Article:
Four Unusual Tourism Niches

tourism niches
A look at the sarcophagus at Chernobyl Nuclear Power Plant (Photo credit: Wikipedia)

There are all sorts of tourism niches out there. You’ve heard of people traveling for food, shopping, golf, medical treatments, maybe even to visit war zones, disaster sites or the graves of dead celebrities. There’s also a lot of unsavory stuff out there that sways me from my usual stance that anything that motivates a person to get a passport, hop on a plane and get out of the usual milieu is a great thing. But let’s skip that for another day. I want to introduce you to a few tourism niches that I find genuinely interesting, potentially enriching and maybe just a bit nerdy.

tourism niches
View of Chernobyl taken from roof of building in Pripyat Ukraine. Photo Taken by Jason Minshull, then digitally zoomed. (Photo credit: Wikipedia)

Atomic Tourism Right now, there are people taking a tour into the 1,000-square mile Exclusion Zone established to keep people away from the wreckage of the Chernobyl nuclear power plant. Tourists are heading to Ukraine to fork over rubles to go into one of the most ghostly areas ever – the abandoned city of Pryp’yat’. They’re braving high background radiation levels (this recent blog post will show readings from a Geiger counter at various places).

tourism niches
An active volcano is a great location for sound tourism. (Photo credit: Wikipedia)

There are other sites that can take you straight back to the Atomic Age, from the excellent Titan Missile Museum in Arizona to the White Sands National Monument. Personally, I’d absolutely love to take a trip into the Exclusion Zone, mostly to see what happens to a city when humans all but abandon it; believe it or not, there are still people who squat in the Exclusion Zone for all sorts of reasons. Here’s another fascinating article about the Exclusion Zone.

Sound Tourism

tourism niches
Glaciers make incredible noises, too.

I wrote about this awhile back, and I’m still fascinated by the idea of going places to hear things. And I’m not talking about concerts. In some cases, sound tourism is about not hearing things – it’s about silence The Sonic Wonders website has a great collection of ideas for people interesting in sound tourism (definitely one of the tourism niches that interests me most). The booming sand dunes are closest to me over in California. The site also lists Jökulsárlón Floating Icebergs and the creaks from the little icebergs. Some of the more interesting natural sounds I’ve heard while traveling have been the sound of water flowing under a glacier, and the rumble of huge cinders belching out of Arenal Volcano in Costa Rica. Oh, and howler monkeys make a really eerie "woofing" sound. Urban Exploration This is one of those tourism niches for people who think creepy equals cool. If you’ve ever wanted to poke your nose into an abandoned building or spend the day mapping out an abandoned subway tunnel, this is for you.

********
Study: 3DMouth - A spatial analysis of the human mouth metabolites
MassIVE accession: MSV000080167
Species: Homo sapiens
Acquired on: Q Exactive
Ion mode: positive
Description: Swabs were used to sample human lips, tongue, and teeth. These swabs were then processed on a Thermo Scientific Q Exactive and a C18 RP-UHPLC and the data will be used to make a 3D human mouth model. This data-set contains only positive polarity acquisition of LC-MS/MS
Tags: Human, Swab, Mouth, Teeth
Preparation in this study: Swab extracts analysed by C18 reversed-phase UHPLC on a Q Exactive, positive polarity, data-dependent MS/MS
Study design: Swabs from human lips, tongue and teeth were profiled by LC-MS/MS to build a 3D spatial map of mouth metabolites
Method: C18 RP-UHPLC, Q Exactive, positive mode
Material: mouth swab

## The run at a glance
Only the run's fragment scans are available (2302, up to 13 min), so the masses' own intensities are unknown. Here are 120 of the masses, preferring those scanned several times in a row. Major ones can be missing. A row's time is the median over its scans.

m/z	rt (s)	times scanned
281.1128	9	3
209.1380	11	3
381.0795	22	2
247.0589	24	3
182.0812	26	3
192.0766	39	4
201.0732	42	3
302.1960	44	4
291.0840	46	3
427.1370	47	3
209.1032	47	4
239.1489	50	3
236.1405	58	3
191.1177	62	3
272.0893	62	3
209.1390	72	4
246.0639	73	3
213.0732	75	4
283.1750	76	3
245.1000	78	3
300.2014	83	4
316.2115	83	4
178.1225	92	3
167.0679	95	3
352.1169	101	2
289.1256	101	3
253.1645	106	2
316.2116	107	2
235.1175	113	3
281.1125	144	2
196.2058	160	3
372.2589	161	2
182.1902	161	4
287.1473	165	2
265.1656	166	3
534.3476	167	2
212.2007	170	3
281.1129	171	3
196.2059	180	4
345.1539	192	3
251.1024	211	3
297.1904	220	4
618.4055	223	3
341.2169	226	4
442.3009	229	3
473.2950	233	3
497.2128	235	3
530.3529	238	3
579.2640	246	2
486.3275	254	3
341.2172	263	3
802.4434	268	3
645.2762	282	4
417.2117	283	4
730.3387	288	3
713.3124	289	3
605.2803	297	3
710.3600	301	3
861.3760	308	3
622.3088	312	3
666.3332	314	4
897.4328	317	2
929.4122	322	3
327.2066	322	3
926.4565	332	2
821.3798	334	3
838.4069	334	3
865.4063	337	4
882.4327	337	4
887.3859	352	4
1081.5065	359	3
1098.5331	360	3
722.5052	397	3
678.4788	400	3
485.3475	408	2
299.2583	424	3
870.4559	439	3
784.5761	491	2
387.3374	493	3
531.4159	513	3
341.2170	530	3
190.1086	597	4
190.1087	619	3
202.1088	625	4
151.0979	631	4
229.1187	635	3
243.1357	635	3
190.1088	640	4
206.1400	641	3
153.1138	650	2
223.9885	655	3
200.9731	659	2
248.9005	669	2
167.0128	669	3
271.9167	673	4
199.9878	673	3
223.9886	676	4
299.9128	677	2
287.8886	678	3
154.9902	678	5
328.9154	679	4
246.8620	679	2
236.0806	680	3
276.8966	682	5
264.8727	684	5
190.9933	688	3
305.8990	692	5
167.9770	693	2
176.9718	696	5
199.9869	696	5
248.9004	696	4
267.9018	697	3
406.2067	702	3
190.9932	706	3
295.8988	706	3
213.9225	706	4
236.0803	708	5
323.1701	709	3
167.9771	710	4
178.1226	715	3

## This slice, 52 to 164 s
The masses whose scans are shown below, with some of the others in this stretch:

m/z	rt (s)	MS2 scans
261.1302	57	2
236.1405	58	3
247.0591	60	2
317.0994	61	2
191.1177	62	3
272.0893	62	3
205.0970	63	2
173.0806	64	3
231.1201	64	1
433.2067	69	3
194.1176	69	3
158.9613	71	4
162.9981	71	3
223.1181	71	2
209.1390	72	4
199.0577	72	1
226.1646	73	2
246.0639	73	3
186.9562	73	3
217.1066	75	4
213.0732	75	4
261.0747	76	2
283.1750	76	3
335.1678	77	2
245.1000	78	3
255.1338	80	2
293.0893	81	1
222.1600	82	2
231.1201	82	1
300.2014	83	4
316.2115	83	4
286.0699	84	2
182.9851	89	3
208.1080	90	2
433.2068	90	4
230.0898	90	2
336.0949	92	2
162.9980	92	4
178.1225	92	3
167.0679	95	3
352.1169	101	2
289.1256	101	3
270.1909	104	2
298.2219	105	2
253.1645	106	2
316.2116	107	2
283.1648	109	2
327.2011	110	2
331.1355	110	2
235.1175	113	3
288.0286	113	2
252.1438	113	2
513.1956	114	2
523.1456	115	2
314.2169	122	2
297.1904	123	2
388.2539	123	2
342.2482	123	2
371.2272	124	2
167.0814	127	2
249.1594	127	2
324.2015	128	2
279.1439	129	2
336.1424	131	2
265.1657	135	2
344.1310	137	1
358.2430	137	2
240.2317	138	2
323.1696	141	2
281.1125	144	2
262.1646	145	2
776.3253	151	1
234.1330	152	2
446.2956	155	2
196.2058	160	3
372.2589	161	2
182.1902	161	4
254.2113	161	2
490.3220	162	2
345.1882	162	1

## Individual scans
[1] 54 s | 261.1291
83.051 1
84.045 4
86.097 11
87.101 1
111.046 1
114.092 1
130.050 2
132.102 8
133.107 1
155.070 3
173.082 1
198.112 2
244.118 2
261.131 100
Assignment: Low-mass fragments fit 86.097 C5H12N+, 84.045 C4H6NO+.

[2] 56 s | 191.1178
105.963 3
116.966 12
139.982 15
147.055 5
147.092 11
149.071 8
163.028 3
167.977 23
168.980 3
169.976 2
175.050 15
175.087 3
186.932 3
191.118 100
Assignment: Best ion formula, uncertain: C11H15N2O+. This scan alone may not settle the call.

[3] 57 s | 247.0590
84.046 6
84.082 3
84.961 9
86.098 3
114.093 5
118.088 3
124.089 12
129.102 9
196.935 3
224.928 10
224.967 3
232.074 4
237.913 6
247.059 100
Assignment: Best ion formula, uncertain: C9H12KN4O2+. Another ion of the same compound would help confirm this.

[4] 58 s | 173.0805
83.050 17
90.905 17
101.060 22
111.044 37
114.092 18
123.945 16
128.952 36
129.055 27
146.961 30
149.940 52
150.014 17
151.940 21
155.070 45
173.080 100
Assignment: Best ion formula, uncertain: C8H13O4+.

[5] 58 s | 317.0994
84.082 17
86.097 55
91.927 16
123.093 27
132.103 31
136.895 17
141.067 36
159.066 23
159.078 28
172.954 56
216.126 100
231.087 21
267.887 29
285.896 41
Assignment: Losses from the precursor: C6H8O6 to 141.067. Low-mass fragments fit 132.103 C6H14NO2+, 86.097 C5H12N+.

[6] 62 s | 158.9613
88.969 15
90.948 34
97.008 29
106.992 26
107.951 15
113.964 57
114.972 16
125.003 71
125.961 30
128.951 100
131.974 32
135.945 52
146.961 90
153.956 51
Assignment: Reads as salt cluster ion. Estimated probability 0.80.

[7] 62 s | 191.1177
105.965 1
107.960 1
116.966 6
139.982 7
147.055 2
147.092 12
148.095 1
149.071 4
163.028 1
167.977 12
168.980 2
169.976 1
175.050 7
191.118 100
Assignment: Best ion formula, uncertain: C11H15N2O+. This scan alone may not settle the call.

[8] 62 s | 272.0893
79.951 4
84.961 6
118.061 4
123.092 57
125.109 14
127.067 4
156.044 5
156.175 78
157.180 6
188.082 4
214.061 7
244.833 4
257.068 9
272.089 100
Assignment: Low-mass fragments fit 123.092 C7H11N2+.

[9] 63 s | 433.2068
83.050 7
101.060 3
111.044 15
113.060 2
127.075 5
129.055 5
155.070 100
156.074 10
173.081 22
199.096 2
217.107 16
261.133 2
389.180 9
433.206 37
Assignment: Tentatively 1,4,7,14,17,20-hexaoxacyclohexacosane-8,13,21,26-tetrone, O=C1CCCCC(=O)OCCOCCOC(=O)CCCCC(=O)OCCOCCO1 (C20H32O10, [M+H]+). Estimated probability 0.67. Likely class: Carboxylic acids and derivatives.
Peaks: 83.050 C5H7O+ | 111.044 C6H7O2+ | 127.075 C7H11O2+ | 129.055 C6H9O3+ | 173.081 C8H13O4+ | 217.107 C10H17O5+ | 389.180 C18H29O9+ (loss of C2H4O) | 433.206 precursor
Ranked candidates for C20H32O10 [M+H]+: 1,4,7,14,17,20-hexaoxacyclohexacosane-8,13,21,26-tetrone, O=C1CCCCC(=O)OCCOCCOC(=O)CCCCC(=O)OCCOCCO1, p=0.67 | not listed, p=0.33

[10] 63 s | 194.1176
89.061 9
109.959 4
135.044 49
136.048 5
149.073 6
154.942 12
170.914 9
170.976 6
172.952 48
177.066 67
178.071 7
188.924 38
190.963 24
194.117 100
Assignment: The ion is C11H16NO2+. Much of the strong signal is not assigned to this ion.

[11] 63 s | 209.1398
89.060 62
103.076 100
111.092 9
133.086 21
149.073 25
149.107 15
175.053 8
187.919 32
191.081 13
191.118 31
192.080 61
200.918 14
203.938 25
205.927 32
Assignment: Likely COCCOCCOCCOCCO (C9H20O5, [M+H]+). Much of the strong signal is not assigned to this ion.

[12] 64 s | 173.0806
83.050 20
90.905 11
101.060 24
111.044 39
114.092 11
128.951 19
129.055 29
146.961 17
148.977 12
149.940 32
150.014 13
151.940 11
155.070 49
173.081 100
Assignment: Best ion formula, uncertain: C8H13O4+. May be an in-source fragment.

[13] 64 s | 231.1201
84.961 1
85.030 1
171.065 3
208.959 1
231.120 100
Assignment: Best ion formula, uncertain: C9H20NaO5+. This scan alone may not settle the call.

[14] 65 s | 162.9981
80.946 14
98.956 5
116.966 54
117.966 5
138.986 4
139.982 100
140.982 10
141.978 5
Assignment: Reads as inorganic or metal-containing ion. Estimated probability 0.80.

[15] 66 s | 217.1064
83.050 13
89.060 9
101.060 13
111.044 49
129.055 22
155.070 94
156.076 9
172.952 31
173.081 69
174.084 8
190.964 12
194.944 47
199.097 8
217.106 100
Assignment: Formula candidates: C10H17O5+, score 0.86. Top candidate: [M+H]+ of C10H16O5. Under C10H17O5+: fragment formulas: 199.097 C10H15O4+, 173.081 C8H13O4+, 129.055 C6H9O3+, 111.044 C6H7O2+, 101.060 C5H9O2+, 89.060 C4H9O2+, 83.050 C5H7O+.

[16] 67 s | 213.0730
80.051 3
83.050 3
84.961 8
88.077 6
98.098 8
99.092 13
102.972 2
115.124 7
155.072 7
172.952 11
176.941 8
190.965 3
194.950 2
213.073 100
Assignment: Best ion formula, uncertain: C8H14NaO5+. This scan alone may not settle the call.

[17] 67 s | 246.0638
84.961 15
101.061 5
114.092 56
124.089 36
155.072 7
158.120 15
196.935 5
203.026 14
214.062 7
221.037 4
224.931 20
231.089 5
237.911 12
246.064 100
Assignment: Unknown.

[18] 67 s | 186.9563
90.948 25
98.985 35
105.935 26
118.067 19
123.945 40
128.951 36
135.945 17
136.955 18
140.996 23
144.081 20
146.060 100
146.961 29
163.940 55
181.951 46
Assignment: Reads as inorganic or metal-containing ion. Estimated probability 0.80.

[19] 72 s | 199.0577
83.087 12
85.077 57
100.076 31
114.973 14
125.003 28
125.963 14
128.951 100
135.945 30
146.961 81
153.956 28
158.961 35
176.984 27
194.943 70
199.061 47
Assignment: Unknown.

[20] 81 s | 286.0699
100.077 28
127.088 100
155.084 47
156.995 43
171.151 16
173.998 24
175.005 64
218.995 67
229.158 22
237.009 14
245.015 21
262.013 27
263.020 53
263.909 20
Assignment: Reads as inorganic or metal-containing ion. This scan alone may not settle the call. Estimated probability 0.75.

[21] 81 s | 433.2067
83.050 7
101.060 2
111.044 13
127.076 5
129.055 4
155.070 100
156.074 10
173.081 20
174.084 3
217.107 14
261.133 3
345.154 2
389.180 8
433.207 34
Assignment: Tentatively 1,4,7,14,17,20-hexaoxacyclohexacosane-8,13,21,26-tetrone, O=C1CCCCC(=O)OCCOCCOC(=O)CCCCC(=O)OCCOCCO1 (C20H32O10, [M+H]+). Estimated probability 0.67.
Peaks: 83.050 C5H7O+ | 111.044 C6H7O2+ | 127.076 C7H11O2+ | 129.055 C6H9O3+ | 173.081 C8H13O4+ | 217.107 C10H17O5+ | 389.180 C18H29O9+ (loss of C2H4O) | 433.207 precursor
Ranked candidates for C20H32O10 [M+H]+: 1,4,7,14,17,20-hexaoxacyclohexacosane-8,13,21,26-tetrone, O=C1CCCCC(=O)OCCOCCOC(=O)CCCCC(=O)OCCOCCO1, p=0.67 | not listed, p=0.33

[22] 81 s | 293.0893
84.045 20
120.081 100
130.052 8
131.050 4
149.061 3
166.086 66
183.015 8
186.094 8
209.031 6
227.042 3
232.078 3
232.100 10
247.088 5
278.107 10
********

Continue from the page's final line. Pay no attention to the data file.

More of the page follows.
tourism niches
English: Inside Richmond Asylum. (Photo credit: Wikipedia)

If you turn to the right information sources, you’ll discover all sorts of places in your urban environment are waiting for you to arrive armed with flashlights. Urban exploration does carry some high risks – arrest, accidents, even encounters with people who calls these "abandoned" areas home. Still, it’s all pretty tempting. I know of an entire largely forgotten underground portion of Phoenix that even has a bowling alley. And there has to be a lot more that nobody talks about – the same probably goes for your home city. Urban exploration reminds me a bit of caving. Enthusiasts don’t like to share their secrets with the masses. But here’s a good place to start.

tourism niches
Ol Doinyo Lengai Crater, Tanzania. Taken from south-western edge. (Photo credit: Wikipedia)